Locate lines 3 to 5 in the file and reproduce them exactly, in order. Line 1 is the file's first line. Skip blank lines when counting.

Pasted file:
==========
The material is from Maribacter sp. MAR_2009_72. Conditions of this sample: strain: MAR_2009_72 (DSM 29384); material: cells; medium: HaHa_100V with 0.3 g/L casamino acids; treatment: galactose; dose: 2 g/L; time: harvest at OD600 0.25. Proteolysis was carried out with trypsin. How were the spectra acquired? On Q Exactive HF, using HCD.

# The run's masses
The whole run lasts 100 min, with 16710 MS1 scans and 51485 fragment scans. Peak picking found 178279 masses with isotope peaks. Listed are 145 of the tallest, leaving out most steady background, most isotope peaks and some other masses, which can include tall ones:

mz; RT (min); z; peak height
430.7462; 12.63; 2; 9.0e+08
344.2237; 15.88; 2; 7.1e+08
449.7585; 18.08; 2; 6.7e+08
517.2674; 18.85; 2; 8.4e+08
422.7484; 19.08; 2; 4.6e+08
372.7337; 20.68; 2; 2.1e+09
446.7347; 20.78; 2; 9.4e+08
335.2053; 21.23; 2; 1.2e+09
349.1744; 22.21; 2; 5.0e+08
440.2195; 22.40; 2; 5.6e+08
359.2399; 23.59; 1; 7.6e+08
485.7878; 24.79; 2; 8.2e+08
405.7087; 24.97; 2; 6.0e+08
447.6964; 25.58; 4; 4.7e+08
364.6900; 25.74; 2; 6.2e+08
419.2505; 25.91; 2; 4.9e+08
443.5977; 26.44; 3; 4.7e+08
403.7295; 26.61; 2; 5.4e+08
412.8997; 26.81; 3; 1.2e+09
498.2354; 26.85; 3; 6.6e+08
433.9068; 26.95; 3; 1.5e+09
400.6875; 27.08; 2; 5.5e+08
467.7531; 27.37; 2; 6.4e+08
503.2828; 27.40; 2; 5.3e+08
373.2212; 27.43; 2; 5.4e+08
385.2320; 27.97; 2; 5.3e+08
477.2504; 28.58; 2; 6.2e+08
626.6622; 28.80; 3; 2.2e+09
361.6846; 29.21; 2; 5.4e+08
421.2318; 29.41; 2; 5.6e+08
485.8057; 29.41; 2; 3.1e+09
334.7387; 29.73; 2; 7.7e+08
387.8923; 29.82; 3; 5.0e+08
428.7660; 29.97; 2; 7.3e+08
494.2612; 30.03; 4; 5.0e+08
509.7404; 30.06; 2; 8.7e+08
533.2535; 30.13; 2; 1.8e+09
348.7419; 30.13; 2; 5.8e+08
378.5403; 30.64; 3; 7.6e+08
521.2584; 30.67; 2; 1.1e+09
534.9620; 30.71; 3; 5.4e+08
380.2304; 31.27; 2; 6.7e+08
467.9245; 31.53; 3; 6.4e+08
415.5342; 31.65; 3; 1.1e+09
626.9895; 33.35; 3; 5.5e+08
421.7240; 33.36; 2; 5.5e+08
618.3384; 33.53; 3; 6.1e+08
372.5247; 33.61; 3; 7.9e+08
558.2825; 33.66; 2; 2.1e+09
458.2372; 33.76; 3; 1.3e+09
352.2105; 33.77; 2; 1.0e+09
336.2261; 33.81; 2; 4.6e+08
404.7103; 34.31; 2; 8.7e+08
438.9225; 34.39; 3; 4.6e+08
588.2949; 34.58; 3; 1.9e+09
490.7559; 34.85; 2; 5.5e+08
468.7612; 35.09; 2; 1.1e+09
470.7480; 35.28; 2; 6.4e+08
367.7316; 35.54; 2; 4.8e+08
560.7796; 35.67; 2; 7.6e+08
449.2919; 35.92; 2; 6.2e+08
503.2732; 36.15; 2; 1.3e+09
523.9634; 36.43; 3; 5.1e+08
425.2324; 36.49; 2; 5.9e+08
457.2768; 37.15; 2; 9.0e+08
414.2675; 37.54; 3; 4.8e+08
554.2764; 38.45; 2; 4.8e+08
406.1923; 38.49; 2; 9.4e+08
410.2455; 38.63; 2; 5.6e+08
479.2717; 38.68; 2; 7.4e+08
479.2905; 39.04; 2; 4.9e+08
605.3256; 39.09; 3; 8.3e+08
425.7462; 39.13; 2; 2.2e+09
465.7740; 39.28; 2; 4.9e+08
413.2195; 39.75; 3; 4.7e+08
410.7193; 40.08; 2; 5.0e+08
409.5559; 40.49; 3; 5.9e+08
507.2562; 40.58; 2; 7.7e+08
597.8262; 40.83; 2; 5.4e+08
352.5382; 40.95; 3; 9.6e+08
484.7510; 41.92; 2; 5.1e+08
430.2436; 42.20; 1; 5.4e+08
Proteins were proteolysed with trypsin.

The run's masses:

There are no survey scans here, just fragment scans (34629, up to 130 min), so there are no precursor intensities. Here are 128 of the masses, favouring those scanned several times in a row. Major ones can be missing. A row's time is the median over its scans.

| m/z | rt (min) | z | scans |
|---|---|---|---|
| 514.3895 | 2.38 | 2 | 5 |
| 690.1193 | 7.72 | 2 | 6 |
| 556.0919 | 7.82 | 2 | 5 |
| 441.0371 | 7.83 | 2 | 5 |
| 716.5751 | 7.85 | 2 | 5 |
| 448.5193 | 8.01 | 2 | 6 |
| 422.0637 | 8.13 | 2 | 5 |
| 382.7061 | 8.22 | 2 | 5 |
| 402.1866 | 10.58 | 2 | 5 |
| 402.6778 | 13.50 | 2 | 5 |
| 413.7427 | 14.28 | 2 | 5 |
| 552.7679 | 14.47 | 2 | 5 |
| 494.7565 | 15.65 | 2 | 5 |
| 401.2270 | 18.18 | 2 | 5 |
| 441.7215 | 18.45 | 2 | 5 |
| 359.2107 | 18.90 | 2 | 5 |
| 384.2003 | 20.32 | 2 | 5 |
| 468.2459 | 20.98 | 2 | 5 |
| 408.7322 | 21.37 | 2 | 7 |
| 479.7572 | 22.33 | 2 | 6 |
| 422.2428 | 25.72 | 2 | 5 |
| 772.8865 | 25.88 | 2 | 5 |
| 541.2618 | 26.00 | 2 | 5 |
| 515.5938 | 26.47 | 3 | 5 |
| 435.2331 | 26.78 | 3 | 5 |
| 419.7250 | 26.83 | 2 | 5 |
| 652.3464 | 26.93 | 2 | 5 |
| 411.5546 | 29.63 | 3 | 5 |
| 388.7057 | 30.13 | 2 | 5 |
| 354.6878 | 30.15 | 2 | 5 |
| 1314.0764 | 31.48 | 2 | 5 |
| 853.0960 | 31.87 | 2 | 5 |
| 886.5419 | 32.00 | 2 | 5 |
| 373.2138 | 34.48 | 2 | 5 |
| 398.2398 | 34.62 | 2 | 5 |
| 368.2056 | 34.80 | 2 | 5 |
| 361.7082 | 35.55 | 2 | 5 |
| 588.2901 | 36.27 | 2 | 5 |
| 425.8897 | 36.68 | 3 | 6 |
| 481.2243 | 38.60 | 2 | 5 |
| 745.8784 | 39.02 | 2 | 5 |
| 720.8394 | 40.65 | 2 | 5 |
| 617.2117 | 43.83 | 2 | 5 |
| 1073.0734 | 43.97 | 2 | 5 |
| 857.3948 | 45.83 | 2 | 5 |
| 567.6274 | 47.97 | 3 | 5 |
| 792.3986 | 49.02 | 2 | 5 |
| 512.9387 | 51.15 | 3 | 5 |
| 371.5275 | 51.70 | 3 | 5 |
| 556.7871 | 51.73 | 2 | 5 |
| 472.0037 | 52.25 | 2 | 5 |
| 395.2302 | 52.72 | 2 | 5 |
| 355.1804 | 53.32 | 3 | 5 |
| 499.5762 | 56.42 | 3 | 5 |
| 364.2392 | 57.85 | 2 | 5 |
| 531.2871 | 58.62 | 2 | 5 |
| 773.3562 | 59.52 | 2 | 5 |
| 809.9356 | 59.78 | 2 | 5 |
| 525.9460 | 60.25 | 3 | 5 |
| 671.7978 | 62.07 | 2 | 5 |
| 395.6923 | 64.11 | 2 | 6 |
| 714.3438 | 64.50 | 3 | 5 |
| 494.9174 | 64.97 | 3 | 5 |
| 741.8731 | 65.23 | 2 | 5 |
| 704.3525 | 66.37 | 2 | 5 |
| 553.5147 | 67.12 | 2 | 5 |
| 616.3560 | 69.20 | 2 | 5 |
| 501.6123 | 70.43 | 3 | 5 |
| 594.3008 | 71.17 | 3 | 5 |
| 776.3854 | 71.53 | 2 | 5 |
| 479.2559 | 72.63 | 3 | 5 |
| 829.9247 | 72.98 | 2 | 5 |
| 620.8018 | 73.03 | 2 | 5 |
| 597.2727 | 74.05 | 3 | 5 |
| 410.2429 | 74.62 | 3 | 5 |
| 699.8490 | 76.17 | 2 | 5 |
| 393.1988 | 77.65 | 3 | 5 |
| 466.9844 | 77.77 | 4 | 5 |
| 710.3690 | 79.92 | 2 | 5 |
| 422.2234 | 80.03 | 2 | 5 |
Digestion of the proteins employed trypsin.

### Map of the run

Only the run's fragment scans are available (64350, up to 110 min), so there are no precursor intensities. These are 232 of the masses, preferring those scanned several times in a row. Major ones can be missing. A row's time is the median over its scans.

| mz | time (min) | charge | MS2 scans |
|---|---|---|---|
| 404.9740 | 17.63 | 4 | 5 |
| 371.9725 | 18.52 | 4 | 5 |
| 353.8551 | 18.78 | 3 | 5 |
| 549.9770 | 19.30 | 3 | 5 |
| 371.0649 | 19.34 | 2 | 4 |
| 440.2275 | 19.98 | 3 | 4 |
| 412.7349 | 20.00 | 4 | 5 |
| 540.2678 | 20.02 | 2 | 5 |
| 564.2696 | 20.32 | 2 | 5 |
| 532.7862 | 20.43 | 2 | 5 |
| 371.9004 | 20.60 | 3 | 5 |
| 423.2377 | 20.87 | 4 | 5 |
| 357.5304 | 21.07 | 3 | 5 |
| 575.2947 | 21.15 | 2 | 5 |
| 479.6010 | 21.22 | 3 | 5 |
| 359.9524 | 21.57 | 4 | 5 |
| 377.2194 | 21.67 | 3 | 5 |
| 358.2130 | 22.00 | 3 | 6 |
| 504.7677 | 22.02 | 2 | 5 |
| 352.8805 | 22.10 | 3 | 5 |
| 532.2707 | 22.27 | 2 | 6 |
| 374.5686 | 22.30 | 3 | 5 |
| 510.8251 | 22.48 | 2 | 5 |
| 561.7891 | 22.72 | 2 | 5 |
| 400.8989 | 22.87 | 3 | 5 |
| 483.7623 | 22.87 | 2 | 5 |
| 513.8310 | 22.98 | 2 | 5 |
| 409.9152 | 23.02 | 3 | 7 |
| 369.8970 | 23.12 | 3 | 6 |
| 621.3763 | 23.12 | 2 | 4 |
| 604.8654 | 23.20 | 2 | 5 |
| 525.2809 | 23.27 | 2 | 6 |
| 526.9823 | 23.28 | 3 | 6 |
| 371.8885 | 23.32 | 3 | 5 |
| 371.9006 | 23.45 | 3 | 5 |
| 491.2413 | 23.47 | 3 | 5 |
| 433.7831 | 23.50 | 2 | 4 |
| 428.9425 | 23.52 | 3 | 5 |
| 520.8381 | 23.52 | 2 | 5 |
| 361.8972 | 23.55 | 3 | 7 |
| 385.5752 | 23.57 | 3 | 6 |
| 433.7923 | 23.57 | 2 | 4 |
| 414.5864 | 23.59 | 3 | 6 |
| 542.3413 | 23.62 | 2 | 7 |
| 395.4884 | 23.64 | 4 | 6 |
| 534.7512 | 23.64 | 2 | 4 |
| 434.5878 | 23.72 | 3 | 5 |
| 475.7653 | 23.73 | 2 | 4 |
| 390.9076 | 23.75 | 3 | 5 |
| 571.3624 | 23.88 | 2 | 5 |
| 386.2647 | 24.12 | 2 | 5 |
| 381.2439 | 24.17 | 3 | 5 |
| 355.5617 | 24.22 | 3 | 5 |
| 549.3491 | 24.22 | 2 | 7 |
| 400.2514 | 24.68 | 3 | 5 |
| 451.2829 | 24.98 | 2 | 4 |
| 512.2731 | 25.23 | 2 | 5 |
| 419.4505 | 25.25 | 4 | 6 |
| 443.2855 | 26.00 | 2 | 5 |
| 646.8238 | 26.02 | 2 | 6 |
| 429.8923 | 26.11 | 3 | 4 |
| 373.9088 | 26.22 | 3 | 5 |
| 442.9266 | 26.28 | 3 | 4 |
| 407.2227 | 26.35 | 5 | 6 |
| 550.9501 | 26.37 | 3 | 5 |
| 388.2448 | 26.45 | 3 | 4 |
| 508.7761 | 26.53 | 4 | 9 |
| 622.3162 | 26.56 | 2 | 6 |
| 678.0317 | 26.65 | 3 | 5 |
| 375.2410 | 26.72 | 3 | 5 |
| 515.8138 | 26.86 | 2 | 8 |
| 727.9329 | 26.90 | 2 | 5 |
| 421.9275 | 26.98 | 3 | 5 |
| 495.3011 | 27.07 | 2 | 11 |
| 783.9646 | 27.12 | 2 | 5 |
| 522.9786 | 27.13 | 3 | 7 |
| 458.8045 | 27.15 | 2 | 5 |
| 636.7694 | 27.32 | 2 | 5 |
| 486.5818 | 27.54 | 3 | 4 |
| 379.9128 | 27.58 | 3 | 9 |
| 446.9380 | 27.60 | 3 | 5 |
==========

The whole run lasts 100 min, with 16710 MS1 scans and 51485 fragment scans. Peak picking found 178279 masses with isotope peaks. Listed are 145 of the tallest, leaving out most steady background, most isotope peaks and some other masses, which can include tall ones:

mz; RT (min); z; peak height
430.7462; 12.63; 2; 9.0e+08